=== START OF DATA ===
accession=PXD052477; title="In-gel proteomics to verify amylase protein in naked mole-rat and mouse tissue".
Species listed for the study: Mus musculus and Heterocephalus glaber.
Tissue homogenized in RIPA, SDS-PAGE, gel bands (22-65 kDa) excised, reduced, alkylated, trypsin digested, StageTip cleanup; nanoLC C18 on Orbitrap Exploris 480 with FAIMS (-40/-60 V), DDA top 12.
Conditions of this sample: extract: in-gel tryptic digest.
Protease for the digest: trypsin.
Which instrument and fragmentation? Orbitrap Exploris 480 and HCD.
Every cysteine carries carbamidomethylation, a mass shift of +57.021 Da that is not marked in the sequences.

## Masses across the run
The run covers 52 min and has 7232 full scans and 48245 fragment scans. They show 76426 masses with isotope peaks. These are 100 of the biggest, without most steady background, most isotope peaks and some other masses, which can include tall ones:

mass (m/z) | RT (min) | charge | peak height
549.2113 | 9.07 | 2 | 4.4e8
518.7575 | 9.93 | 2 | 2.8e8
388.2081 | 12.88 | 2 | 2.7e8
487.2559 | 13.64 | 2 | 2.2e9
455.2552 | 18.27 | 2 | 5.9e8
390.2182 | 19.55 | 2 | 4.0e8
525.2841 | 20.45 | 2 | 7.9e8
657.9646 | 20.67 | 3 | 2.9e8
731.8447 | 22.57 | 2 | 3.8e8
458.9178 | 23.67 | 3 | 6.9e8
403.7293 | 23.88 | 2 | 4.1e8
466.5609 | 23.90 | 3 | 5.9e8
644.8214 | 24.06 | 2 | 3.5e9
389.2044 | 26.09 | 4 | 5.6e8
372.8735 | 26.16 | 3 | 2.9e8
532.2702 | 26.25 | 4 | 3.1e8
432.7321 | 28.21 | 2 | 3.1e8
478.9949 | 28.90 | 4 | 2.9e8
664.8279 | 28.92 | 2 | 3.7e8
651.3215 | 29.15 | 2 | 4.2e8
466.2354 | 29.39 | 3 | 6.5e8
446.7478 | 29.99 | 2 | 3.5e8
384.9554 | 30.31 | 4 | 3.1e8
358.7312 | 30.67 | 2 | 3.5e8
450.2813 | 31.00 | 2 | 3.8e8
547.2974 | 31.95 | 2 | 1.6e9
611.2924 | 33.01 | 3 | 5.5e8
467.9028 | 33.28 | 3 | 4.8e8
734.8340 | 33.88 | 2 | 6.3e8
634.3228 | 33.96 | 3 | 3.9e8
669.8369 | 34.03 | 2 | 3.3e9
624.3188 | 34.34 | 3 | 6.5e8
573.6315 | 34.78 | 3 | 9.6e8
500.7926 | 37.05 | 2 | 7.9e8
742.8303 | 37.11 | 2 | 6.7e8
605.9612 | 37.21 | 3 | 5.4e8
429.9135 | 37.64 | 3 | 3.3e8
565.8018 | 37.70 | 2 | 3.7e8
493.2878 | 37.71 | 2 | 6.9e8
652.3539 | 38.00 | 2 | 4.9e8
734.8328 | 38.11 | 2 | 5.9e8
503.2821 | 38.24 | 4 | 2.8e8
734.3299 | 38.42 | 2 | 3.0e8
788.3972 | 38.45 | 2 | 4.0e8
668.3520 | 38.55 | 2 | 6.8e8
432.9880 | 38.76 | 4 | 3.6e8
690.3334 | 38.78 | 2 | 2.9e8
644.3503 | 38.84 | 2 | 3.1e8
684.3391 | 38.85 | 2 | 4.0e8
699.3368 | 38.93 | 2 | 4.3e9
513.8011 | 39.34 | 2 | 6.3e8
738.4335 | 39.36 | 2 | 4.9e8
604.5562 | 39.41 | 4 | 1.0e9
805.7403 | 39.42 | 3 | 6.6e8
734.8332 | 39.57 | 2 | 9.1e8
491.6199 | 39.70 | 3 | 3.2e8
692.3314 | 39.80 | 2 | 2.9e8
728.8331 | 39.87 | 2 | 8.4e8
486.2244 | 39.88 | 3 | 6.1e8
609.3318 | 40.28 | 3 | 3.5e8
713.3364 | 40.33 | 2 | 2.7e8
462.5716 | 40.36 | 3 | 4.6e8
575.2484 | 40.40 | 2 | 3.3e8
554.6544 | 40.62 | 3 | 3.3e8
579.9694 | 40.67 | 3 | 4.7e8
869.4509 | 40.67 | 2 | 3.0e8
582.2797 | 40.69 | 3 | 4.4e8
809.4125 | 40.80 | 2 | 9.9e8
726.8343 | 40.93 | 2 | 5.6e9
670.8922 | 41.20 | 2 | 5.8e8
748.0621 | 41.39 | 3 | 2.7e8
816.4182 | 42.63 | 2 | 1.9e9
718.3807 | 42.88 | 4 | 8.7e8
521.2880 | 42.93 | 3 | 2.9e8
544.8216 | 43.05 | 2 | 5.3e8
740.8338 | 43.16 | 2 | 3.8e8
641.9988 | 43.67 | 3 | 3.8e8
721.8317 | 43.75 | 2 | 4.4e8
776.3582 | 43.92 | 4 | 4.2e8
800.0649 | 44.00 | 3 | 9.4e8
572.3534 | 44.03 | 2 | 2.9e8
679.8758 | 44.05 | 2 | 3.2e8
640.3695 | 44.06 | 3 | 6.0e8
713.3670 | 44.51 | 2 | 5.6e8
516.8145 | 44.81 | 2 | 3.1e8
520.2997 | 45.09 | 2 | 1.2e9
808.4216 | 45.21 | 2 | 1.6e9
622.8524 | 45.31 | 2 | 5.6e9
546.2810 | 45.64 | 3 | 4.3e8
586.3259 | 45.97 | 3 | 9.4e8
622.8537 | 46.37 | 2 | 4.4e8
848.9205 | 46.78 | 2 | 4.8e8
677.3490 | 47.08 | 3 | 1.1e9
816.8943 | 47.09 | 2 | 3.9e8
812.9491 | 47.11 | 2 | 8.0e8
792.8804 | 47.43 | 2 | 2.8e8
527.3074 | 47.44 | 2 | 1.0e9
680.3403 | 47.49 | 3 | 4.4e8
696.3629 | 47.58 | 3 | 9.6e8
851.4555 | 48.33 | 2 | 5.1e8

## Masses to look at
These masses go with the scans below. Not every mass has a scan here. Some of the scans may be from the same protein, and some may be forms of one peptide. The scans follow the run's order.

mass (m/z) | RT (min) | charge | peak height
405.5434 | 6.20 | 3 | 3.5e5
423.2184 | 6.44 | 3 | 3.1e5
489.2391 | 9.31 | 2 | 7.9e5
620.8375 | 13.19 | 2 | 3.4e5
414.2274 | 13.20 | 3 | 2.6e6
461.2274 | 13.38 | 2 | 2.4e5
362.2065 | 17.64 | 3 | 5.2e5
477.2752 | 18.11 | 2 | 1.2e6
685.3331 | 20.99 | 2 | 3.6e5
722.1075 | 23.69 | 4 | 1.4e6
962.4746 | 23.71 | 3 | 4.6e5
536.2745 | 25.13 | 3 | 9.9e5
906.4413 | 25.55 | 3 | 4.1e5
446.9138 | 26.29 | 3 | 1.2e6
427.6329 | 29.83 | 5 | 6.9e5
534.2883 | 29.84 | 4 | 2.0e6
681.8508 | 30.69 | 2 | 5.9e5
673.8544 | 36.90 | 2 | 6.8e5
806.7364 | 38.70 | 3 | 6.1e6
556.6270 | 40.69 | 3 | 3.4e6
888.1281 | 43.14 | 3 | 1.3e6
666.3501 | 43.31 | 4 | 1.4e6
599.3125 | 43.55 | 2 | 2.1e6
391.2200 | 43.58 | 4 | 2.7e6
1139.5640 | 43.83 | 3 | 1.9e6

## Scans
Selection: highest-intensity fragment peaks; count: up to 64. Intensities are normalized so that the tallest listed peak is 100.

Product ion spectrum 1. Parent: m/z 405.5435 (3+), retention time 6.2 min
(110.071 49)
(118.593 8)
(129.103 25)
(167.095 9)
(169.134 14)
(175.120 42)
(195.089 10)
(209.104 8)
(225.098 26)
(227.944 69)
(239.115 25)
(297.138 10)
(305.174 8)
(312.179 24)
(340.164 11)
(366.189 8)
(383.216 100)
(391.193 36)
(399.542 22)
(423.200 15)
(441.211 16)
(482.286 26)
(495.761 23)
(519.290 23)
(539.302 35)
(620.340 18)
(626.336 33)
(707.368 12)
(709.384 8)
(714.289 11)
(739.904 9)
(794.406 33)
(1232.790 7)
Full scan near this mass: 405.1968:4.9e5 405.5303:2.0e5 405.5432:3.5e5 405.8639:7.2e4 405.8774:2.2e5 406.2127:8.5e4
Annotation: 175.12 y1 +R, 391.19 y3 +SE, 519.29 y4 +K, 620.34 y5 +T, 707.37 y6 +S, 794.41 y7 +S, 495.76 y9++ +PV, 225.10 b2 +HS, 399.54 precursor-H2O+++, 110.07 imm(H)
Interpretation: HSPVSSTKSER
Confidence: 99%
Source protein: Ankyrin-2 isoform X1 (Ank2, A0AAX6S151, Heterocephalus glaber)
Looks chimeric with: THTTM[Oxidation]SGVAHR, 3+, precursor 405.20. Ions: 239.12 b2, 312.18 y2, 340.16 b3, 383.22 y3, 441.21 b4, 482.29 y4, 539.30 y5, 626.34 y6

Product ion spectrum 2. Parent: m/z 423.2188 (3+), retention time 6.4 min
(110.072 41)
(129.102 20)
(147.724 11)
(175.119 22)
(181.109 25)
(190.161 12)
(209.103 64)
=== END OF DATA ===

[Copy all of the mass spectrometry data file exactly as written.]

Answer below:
accession=PXD052477; title="In-gel proteomics to verify amylase protein in naked mole-rat and mouse tissue".
Species listed for the study: Mus musculus and Heterocephalus glaber.
Tissue homogenized in RIPA, SDS-PAGE, gel bands (22-65 kDa) excised, reduced, alkylated, trypsin digested, StageTip cleanup; nanoLC C18 on Orbitrap Exploris 480 with FAIMS (-40/-60 V), DDA top 12.
Conditions of this sample: extract: in-gel tryptic digest.
Protease for the digest: trypsin.
Which instrument and fragmentation? Orbitrap Exploris 480 and HCD.
Every cysteine carries carbamidomethylation, a mass shift of +57.021 Da that is not marked in the sequences.

## Masses across the run
The run covers 52 min and has 7232 full scans and 48245 fragment scans. They show 76426 masses with isotope peaks. These are 100 of the biggest, without most steady background, most isotope peaks and some other masses, which can include tall ones:

mass (m/z) | RT (min) | charge | peak height
549.2113 | 9.07 | 2 | 4.4e8
518.7575 | 9.93 | 2 | 2.8e8
388.2081 | 12.88 | 2 | 2.7e8
487.2559 | 13.64 | 2 | 2.2e9
455.2552 | 18.27 | 2 | 5.9e8
390.2182 | 19.55 | 2 | 4.0e8
525.2841 | 20.45 | 2 | 7.9e8
657.9646 | 20.67 | 3 | 2.9e8
731.8447 | 22.57 | 2 | 3.8e8
458.9178 | 23.67 | 3 | 6.9e8
403.7293 | 23.88 | 2 | 4.1e8
466.5609 | 23.90 | 3 | 5.9e8
644.8214 | 24.06 | 2 | 3.5e9
389.2044 | 26.09 | 4 | 5.6e8
372.8735 | 26.16 | 3 | 2.9e8
532.2702 | 26.25 | 4 | 3.1e8
432.7321 | 28.21 | 2 | 3.1e8
478.9949 | 28.90 | 4 | 2.9e8
664.8279 | 28.92 | 2 | 3.7e8
651.3215 | 29.15 | 2 | 4.2e8
466.2354 | 29.39 | 3 | 6.5e8
446.7478 | 29.99 | 2 | 3.5e8
384.9554 | 30.31 | 4 | 3.1e8
358.7312 | 30.67 | 2 | 3.5e8
450.2813 | 31.00 | 2 | 3.8e8
547.2974 | 31.95 | 2 | 1.6e9
611.2924 | 33.01 | 3 | 5.5e8
467.9028 | 33.28 | 3 | 4.8e8
734.8340 | 33.88 | 2 | 6.3e8
634.3228 | 33.96 | 3 | 3.9e8
669.8369 | 34.03 | 2 | 3.3e9
624.3188 | 34.34 | 3 | 6.5e8
573.6315 | 34.78 | 3 | 9.6e8
500.7926 | 37.05 | 2 | 7.9e8
742.8303 | 37.11 | 2 | 6.7e8
605.9612 | 37.21 | 3 | 5.4e8
429.9135 | 37.64 | 3 | 3.3e8
565.8018 | 37.70 | 2 | 3.7e8
493.2878 | 37.71 | 2 | 6.9e8
652.3539 | 38.00 | 2 | 4.9e8
734.8328 | 38.11 | 2 | 5.9e8
503.2821 | 38.24 | 4 | 2.8e8
734.3299 | 38.42 | 2 | 3.0e8
788.3972 | 38.45 | 2 | 4.0e8
668.3520 | 38.55 | 2 | 6.8e8
432.9880 | 38.76 | 4 | 3.6e8
690.3334 | 38.78 | 2 | 2.9e8
644.3503 | 38.84 | 2 | 3.1e8
684.3391 | 38.85 | 2 | 4.0e8
699.3368 | 38.93 | 2 | 4.3e9
513.8011 | 39.34 | 2 | 6.3e8
738.4335 | 39.36 | 2 | 4.9e8
604.5562 | 39.41 | 4 | 1.0e9
805.7403 | 39.42 | 3 | 6.6e8
734.8332 | 39.57 | 2 | 9.1e8
491.6199 | 39.70 | 3 | 3.2e8
692.3314 | 39.80 | 2 | 2.9e8
728.8331 | 39.87 | 2 | 8.4e8
486.2244 | 39.88 | 3 | 6.1e8
609.3318 | 40.28 | 3 | 3.5e8
713.3364 | 40.33 | 2 | 2.7e8
462.5716 | 40.36 | 3 | 4.6e8
575.2484 | 40.40 | 2 | 3.3e8
554.6544 | 40.62 | 3 | 3.3e8
579.9694 | 40.67 | 3 | 4.7e8
869.4509 | 40.67 | 2 | 3.0e8
582.2797 | 40.69 | 3 | 4.4e8
809.4125 | 40.80 | 2 | 9.9e8
726.8343 | 40.93 | 2 | 5.6e9
670.8922 | 41.20 | 2 | 5.8e8
748.0621 | 41.39 | 3 | 2.7e8
816.4182 | 42.63 | 2 | 1.9e9
718.3807 | 42.88 | 4 | 8.7e8
521.2880 | 42.93 | 3 | 2.9e8
544.8216 | 43.05 | 2 | 5.3e8
740.8338 | 43.16 | 2 | 3.8e8
641.9988 | 43.67 | 3 | 3.8e8
721.8317 | 43.75 | 2 | 4.4e8
776.3582 | 43.92 | 4 | 4.2e8
800.0649 | 44.00 | 3 | 9.4e8
572.3534 | 44.03 | 2 | 2.9e8
679.8758 | 44.05 | 2 | 3.2e8
640.3695 | 44.06 | 3 | 6.0e8
713.3670 | 44.51 | 2 | 5.6e8
516.8145 | 44.81 | 2 | 3.1e8
520.2997 | 45.09 | 2 | 1.2e9
808.4216 | 45.21 | 2 | 1.6e9
622.8524 | 45.31 | 2 | 5.6e9
546.2810 | 45.64 | 3 | 4.3e8
586.3259 | 45.97 | 3 | 9.4e8
622.8537 | 46.37 | 2 | 4.4e8
848.9205 | 46.78 | 2 | 4.8e8
677.3490 | 47.08 | 3 | 1.1e9
816.8943 | 47.09 | 2 | 3.9e8
812.9491 | 47.11 | 2 | 8.0e8
792.8804 | 47.43 | 2 | 2.8e8
527.3074 | 47.44 | 2 | 1.0e9
680.3403 | 47.49 | 3 | 4.4e8
696.3629 | 47.58 | 3 | 9.6e8
851.4555 | 48.33 | 2 | 5.1e8

## Masses to look at
These masses go with the scans below. Not every mass has a scan here. Some of the scans may be from the same protein, and some may be forms of one peptide. The scans follow the run's order.

mass (m/z) | RT (min) | charge | peak height
405.5434 | 6.20 | 3 | 3.5e5
423.2184 | 6.44 | 3 | 3.1e5
489.2391 | 9.31 | 2 | 7.9e5
620.8375 | 13.19 | 2 | 3.4e5
414.2274 | 13.20 | 3 | 2.6e6
461.2274 | 13.38 | 2 | 2.4e5
362.2065 | 17.64 | 3 | 5.2e5
477.2752 | 18.11 | 2 | 1.2e6
685.3331 | 20.99 | 2 | 3.6e5
722.1075 | 23.69 | 4 | 1.4e6
962.4746 | 23.71 | 3 | 4.6e5
536.2745 | 25.13 | 3 | 9.9e5
906.4413 | 25.55 | 3 | 4.1e5
446.9138 | 26.29 | 3 | 1.2e6
427.6329 | 29.83 | 5 | 6.9e5
534.2883 | 29.84 | 4 | 2.0e6
681.8508 | 30.69 | 2 | 5.9e5
673.8544 | 36.90 | 2 | 6.8e5
806.7364 | 38.70 | 3 | 6.1e6
556.6270 | 40.69 | 3 | 3.4e6
888.1281 | 43.14 | 3 | 1.3e6
666.3501 | 43.31 | 4 | 1.4e6
599.3125 | 43.55 | 2 | 2.1e6
391.2200 | 43.58 | 4 | 2.7e6
1139.5640 | 43.83 | 3 | 1.9e6

## Scans
Selection: highest-intensity fragment peaks; count: up to 64. Intensities are normalized so that the tallest listed peak is 100.

Product ion spectrum 1. Parent: m/z 405.5435 (3+), retention time 6.2 min
(110.071 49)
(118.593 8)
(129.103 25)
(167.095 9)
(169.134 14)
(175.120 42)
(195.089 10)
(209.104 8)
(225.098 26)
(227.944 69)
(239.115 25)
(297.138 10)
(305.174 8)
(312.179 24)
(340.164 11)
(366.189 8)
(383.216 100)
(391.193 36)
(399.542 22)
(423.200 15)
(441.211 16)
(482.286 26)
(495.761 23)
(519.290 23)
(539.302 35)
(620.340 18)
(626.336 33)
(707.368 12)
(709.384 8)
(714.289 11)
(739.904 9)
(794.406 33)
(1232.790 7)
Full scan near this mass: 405.1968:4.9e5 405.5303:2.0e5 405.5432:3.5e5 405.8639:7.2e4 405.8774:2.2e5 406.2127:8.5e4
Annotation: 175.12 y1 +R, 391.19 y3 +SE, 519.29 y4 +K, 620.34 y5 +T, 707.37 y6 +S, 794.41 y7 +S, 495.76 y9++ +PV, 225.10 b2 +HS, 399.54 precursor-H2O+++, 110.07 imm(H)
Interpretation: HSPVSSTKSER
Confidence: 99%
Source protein: Ankyrin-2 isoform X1 (Ank2, A0AAX6S151, Heterocephalus glaber)
Looks chimeric with: THTTM[Oxidation]SGVAHR, 3+, precursor 405.20. Ions: 239.12 b2, 312.18 y2, 340.16 b3, 383.22 y3, 441.21 b4, 482.29 y4, 539.30 y5, 626.34 y6

Product ion spectrum 2. Parent: m/z 423.2188 (3+), retention time 6.4 min
(110.072 41)
(129.102 20)
(147.724 11)
(175.119 22)
(181.109 25)
(190.161 12)
(209.103 64)